Diet, nutrition and stomach cancer in japan
Sommaire de l'article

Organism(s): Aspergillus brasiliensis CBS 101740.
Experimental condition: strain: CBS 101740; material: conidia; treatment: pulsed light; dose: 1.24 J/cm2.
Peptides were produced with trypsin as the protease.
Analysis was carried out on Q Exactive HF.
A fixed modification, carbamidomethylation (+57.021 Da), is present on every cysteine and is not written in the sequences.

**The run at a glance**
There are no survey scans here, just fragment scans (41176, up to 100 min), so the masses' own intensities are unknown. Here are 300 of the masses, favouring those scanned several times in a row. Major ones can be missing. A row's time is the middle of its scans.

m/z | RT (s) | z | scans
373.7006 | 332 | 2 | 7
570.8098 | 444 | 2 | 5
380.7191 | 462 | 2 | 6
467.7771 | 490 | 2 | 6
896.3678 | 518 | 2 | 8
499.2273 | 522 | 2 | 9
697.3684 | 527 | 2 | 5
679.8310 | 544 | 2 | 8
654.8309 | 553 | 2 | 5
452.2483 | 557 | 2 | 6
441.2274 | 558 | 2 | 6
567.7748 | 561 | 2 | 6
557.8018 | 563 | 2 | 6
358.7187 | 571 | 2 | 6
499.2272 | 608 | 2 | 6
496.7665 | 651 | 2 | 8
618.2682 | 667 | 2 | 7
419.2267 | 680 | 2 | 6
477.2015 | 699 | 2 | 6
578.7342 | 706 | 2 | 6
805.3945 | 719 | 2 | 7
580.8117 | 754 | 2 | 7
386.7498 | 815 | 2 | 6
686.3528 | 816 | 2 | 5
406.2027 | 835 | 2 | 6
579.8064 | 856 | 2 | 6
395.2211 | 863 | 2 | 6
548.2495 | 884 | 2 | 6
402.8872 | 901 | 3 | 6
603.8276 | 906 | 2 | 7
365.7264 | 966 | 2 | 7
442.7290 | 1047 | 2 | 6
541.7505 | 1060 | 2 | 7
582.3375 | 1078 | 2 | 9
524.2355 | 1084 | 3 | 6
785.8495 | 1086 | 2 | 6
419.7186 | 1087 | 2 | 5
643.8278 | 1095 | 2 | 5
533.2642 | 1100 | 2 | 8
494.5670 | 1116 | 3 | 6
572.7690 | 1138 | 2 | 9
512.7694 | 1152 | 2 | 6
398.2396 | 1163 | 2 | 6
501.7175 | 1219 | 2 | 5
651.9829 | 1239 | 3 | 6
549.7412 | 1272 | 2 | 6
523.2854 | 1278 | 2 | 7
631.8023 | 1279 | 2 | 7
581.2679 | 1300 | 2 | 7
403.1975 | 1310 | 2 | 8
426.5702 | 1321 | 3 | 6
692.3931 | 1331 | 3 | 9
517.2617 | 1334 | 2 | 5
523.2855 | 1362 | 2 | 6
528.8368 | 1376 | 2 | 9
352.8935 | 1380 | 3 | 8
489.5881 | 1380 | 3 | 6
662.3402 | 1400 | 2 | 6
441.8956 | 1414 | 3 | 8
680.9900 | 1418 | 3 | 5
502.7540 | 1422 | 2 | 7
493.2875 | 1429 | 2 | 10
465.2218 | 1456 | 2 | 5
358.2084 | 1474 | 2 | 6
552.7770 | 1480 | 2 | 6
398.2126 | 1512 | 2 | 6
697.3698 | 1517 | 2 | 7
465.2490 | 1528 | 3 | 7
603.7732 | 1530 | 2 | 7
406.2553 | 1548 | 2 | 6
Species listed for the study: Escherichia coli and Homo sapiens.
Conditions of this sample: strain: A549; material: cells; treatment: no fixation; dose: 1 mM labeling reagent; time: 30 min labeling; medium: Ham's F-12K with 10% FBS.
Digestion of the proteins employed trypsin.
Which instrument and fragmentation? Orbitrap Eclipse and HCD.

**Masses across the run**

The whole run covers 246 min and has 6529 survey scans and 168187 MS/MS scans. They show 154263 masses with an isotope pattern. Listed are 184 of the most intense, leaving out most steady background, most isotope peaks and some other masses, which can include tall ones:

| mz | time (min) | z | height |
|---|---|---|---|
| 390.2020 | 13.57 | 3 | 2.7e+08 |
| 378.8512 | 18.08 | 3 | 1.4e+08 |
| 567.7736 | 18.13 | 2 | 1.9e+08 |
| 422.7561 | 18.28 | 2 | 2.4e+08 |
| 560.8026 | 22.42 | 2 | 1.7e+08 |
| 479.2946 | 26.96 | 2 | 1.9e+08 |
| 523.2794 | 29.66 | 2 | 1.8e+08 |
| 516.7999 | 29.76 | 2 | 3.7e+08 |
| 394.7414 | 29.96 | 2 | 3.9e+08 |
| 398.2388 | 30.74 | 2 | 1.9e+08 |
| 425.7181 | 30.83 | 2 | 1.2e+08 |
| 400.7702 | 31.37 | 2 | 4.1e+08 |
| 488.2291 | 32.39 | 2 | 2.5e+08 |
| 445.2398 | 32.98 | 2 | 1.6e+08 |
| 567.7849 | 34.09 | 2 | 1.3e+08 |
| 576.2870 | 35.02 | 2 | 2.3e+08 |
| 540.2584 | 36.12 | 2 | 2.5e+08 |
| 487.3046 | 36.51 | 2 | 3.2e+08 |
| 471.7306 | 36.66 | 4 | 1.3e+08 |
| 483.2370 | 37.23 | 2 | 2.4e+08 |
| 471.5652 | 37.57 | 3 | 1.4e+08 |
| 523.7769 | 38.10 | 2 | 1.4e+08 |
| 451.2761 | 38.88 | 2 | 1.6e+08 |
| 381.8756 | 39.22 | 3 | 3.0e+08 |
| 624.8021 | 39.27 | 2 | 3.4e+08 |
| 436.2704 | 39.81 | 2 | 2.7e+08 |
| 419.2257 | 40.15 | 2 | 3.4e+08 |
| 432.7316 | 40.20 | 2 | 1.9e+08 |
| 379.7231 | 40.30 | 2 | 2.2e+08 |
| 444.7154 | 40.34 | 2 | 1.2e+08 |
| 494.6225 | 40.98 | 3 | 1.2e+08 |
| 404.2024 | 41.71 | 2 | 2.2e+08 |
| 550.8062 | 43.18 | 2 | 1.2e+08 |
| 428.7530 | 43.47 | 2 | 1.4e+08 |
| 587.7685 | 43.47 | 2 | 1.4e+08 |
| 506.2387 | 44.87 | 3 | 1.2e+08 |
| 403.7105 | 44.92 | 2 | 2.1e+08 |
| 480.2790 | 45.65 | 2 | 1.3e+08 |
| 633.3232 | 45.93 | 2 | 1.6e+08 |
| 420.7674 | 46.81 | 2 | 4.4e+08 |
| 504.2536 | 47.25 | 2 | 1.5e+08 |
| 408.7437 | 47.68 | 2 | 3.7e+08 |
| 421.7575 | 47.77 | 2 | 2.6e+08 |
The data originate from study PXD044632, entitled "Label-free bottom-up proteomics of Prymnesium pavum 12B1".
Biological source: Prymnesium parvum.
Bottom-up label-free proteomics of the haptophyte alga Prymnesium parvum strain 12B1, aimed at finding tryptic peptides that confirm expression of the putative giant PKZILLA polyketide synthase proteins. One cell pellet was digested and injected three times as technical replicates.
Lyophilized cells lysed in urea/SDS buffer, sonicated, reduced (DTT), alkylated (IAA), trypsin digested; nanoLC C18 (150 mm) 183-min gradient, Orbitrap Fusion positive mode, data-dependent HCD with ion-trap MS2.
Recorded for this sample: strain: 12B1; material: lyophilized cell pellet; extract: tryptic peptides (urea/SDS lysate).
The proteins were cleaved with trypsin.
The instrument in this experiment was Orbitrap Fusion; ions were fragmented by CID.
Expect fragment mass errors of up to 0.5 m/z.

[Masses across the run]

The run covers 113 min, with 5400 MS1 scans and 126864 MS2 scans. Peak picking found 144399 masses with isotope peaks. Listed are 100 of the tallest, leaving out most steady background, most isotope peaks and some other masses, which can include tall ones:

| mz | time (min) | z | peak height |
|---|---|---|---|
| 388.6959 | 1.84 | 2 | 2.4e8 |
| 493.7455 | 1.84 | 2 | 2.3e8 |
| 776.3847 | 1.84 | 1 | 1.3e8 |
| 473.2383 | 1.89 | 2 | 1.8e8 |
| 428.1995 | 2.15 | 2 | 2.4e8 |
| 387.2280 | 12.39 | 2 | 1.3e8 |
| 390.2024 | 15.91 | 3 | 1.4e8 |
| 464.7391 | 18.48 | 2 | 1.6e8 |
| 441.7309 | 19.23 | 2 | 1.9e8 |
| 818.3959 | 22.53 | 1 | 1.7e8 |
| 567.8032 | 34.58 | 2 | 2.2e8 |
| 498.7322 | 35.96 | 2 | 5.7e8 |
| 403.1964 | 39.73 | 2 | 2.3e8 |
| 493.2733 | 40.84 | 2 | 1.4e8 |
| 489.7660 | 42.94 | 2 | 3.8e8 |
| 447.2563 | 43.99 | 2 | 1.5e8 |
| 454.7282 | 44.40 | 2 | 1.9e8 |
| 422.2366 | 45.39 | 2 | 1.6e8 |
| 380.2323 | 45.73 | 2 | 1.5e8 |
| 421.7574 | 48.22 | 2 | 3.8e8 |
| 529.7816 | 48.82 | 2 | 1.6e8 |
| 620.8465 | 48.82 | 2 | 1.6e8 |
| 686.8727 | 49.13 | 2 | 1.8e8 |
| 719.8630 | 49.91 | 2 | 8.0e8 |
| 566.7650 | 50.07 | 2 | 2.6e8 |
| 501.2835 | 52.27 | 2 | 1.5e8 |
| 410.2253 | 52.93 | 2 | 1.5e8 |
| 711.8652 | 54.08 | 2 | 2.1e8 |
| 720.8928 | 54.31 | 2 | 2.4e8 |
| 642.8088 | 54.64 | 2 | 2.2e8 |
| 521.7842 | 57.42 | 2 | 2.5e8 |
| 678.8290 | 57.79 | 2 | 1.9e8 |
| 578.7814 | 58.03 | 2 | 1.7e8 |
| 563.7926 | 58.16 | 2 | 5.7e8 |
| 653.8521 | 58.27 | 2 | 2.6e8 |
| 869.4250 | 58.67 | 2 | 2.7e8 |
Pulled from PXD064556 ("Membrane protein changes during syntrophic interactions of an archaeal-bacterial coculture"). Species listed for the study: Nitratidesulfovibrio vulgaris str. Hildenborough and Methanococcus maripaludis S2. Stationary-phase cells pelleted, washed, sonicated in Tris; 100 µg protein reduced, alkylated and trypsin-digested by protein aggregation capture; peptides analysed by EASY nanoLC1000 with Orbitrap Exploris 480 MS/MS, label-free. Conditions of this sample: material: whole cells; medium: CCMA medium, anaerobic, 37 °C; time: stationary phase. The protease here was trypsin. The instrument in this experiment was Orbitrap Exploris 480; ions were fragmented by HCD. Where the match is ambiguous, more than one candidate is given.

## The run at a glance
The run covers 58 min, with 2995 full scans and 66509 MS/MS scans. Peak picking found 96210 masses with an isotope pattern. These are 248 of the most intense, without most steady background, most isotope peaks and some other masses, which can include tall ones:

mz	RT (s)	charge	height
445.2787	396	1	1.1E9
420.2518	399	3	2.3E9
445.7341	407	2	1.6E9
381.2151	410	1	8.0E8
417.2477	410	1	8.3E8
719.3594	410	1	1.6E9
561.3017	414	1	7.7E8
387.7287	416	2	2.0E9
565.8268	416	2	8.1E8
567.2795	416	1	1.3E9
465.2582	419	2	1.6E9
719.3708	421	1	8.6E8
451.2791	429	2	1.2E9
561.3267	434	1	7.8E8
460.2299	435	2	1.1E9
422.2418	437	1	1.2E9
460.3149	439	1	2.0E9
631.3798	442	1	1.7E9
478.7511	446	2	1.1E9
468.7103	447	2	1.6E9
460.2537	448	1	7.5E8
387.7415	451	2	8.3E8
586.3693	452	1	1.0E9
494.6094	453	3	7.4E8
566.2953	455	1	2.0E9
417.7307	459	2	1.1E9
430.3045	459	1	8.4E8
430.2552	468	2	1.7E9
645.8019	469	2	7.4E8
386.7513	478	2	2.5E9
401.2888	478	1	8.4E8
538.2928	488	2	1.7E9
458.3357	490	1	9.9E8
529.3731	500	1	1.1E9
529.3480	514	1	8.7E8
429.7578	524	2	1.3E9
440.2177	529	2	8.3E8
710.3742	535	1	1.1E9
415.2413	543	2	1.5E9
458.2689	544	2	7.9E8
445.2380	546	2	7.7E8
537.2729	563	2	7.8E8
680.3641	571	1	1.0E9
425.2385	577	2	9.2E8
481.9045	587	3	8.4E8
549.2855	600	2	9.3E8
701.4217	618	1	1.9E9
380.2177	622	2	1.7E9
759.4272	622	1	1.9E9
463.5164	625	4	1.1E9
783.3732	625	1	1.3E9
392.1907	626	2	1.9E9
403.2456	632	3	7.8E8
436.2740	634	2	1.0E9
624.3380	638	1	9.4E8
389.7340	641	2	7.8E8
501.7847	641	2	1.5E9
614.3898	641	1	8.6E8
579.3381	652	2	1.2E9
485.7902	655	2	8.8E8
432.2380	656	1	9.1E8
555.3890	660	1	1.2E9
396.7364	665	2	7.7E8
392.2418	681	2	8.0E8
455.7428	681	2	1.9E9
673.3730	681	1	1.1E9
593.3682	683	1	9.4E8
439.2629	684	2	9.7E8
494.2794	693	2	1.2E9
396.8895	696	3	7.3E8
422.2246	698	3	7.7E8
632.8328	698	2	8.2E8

Incidence rates of stomach cancer in Japan are much higher than in other countries, but have shown a large decline in the past 20 years. Incidence rates among the Japanese in Hawaii are only one third or less of the indigenous Japanese in Japan. Epidemiologic studies indicate that consumption of salt or salty foods is associated with increased risk of stomach cancer, in concert with the results of experimental studies in rodents. In contrast, consumption of vegetables and fruit is associated with decreased risk. Accumulated evidence is strong that a reduction in salty food intake and an increase in vegetable and fruit intake is important to primary prevention of stomach cancer. Possible protective roles of tea and allium vegetables and supplemental use of micronutrients, interaction between salty food intake and H. pylori infection and other factors need further investigation. Occurrence of stomach cancer in Japan may be reduced by two thirds or more via dietary changes, as seen in the population of Japanese ancestry in Hawaii.